This article aims to identify and explore the links between design practices for natural disaster victims, refugees, and displaced houseless communities. This study employs an urban design framework for the evaluation of three case studies that provide design standards for housing populations in transitional situations. The approaches observed from these three case studies have been analysed and mapped into the sustainable urban design framework. These case studies have been selected because of their indefinite longevity; coordinated response efforts utilized after the natural disasters, by community-driven pragmatic initiatives and central government-led hierarchical action; pilot studies informed by successful community-engagement programs; and emerging practices around humanizing approaches that operate holistically as epicenter for the physical, mental recovery of transient inhabitants and thereby serve as a nexus of strength and growth for the community. A Life-Cycle Thinking approach has been adopted while designing for transitioning people from temporary facilities into planned sustainable living environments with attachments to the local community, instead of considering them as transitional settlements to pass through and leave behind, and where residents and the settled community can have more stake thereby leading to success in the entire approach and process.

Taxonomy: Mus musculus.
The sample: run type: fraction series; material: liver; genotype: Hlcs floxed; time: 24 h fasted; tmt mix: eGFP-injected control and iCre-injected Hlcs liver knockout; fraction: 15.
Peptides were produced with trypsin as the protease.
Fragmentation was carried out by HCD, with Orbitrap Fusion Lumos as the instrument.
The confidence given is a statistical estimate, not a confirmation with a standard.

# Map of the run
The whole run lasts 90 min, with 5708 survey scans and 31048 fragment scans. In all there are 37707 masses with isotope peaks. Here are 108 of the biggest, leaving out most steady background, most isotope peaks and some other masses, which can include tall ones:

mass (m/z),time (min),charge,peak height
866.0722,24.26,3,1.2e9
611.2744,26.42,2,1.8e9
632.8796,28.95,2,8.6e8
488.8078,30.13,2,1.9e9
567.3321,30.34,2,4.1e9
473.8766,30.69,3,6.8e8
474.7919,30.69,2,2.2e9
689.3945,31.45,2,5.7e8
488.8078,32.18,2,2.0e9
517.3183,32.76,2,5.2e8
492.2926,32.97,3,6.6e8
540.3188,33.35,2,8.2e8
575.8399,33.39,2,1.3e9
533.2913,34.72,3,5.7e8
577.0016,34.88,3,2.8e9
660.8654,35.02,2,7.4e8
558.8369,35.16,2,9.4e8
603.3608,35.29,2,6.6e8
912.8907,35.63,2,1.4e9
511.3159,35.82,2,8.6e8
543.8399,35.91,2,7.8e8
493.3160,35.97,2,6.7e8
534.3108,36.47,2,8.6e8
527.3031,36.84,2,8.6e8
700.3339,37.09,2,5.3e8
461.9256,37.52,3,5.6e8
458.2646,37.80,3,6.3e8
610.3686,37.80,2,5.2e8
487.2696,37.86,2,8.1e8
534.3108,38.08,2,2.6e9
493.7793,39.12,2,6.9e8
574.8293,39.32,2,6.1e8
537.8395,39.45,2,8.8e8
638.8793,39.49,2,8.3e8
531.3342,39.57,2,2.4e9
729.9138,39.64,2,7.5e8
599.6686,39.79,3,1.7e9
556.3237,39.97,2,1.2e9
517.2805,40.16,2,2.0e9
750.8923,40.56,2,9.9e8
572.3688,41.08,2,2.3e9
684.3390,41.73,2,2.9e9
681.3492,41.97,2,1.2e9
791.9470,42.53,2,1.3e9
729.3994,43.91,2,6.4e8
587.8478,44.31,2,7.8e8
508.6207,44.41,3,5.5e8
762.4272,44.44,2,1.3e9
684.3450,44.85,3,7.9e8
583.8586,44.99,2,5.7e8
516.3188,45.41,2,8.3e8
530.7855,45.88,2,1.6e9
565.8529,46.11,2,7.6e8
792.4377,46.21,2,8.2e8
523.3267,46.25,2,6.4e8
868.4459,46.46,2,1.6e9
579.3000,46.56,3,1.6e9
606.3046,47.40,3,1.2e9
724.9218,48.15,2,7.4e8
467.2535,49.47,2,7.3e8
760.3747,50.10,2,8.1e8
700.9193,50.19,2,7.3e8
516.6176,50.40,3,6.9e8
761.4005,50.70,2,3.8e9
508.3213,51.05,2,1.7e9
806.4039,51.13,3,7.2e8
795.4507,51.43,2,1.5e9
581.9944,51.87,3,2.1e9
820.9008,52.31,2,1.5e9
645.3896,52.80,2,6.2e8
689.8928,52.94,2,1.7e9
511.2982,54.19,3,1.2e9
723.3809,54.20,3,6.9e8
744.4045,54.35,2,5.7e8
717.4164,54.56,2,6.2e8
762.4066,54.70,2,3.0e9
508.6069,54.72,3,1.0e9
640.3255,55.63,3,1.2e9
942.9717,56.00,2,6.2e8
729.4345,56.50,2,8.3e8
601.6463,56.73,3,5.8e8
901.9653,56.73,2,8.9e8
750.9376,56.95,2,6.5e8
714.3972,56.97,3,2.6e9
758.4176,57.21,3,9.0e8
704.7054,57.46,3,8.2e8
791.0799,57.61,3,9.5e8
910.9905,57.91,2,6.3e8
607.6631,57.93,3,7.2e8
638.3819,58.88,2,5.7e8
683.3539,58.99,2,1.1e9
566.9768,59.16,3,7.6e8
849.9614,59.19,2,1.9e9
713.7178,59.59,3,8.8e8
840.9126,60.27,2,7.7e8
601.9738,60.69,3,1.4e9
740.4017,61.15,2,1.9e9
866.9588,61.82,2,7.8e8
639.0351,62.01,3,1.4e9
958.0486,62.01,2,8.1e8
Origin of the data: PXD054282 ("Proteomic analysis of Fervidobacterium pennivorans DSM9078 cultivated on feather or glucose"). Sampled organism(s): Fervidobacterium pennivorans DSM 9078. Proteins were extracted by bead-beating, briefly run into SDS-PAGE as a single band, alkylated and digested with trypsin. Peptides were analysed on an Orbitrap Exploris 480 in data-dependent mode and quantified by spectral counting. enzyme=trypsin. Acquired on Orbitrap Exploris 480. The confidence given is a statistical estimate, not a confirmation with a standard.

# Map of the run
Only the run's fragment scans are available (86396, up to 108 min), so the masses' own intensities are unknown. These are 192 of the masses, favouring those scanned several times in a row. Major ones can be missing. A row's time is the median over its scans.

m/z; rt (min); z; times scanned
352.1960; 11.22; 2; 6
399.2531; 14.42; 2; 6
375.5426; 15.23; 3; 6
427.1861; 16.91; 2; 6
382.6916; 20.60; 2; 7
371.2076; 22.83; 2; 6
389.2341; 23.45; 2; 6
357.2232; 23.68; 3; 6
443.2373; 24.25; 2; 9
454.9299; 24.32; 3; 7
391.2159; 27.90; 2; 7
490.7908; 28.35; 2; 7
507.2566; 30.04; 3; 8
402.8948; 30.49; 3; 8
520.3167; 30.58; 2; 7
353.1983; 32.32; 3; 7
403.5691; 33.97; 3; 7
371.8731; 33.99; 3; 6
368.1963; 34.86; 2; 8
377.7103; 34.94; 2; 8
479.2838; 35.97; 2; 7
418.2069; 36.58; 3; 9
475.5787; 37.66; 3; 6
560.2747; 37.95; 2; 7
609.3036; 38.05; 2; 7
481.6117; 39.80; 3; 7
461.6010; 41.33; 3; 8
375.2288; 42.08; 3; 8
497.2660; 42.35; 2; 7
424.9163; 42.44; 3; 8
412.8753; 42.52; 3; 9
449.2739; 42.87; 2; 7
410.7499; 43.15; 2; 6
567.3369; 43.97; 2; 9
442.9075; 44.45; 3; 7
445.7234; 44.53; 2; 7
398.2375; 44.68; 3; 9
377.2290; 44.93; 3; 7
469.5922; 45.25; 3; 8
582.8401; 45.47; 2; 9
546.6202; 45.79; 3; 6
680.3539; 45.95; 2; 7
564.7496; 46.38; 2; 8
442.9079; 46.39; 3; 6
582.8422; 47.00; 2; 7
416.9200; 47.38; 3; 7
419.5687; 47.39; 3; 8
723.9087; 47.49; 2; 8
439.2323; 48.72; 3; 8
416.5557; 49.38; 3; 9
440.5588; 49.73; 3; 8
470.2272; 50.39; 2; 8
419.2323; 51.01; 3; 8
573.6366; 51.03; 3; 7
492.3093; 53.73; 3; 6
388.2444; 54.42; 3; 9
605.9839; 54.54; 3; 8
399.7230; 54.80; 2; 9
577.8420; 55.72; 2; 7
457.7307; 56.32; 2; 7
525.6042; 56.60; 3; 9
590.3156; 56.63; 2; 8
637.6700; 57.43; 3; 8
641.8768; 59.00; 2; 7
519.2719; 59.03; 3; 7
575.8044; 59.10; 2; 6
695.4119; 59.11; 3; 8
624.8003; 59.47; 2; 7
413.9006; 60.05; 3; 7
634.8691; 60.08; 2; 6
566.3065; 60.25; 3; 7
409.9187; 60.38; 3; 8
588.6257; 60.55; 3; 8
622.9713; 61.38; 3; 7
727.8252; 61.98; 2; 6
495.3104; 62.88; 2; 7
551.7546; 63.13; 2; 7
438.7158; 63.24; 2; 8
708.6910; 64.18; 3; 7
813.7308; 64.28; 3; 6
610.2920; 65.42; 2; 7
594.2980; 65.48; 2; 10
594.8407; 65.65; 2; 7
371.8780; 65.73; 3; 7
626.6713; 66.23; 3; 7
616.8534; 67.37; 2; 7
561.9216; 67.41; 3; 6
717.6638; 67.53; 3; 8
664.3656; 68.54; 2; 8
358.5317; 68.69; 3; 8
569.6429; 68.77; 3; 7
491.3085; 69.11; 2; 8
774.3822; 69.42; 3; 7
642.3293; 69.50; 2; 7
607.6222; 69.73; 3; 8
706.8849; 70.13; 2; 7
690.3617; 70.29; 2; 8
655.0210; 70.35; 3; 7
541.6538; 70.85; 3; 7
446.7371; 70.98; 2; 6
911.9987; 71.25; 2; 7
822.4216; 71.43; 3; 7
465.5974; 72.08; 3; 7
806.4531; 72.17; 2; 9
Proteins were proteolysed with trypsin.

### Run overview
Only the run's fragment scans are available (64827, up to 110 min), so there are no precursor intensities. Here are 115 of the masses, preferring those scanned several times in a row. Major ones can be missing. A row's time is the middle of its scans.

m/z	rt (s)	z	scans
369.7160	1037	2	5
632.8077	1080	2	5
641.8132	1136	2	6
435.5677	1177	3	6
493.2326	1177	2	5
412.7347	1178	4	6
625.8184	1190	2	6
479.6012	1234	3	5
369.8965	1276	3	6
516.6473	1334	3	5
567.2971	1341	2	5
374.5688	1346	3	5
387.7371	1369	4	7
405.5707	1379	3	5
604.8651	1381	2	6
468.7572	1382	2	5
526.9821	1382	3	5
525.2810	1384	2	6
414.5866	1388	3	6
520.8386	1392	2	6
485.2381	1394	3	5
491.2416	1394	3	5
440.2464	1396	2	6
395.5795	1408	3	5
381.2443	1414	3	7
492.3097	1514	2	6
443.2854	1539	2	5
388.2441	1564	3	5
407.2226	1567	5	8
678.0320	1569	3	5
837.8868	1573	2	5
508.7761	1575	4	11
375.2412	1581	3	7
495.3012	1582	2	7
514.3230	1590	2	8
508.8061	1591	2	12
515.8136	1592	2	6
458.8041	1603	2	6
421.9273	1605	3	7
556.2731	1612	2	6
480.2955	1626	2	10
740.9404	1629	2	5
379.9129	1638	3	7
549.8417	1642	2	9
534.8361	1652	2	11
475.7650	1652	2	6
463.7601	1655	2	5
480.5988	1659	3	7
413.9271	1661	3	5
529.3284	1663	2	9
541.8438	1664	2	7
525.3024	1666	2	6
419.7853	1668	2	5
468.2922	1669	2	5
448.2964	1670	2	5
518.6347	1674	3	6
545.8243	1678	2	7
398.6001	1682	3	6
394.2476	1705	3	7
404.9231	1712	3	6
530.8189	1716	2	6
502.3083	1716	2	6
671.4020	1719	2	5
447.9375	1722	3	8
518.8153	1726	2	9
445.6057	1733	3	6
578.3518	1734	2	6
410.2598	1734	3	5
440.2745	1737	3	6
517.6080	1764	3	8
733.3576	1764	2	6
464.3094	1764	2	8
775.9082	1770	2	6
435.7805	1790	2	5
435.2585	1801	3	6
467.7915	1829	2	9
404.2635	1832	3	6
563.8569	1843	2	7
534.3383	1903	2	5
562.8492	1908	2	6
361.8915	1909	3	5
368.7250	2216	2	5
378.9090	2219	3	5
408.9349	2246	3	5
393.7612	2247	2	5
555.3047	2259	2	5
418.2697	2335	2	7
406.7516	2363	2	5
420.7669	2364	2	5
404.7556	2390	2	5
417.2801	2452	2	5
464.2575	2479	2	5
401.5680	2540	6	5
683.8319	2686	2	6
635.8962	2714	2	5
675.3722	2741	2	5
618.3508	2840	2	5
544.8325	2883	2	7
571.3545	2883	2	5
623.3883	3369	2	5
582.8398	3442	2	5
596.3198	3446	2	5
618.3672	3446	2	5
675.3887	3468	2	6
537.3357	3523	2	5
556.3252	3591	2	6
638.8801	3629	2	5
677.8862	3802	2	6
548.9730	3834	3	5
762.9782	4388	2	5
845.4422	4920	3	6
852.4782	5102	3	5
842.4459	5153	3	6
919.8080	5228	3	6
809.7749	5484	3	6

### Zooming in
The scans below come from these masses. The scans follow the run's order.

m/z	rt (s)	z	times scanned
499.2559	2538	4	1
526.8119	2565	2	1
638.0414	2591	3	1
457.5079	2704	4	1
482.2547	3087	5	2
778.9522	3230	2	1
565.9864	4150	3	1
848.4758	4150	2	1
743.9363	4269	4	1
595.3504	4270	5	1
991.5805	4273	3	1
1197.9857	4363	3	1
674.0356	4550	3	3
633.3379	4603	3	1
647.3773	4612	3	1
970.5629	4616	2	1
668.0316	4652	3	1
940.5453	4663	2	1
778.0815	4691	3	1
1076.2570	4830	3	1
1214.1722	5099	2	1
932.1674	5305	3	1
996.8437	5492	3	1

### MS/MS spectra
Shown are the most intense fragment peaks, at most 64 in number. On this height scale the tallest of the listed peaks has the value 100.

This article originally appeared in Vol 14.01 of the Perkins&Will Research Journal. CLICK HERE to see the whole article.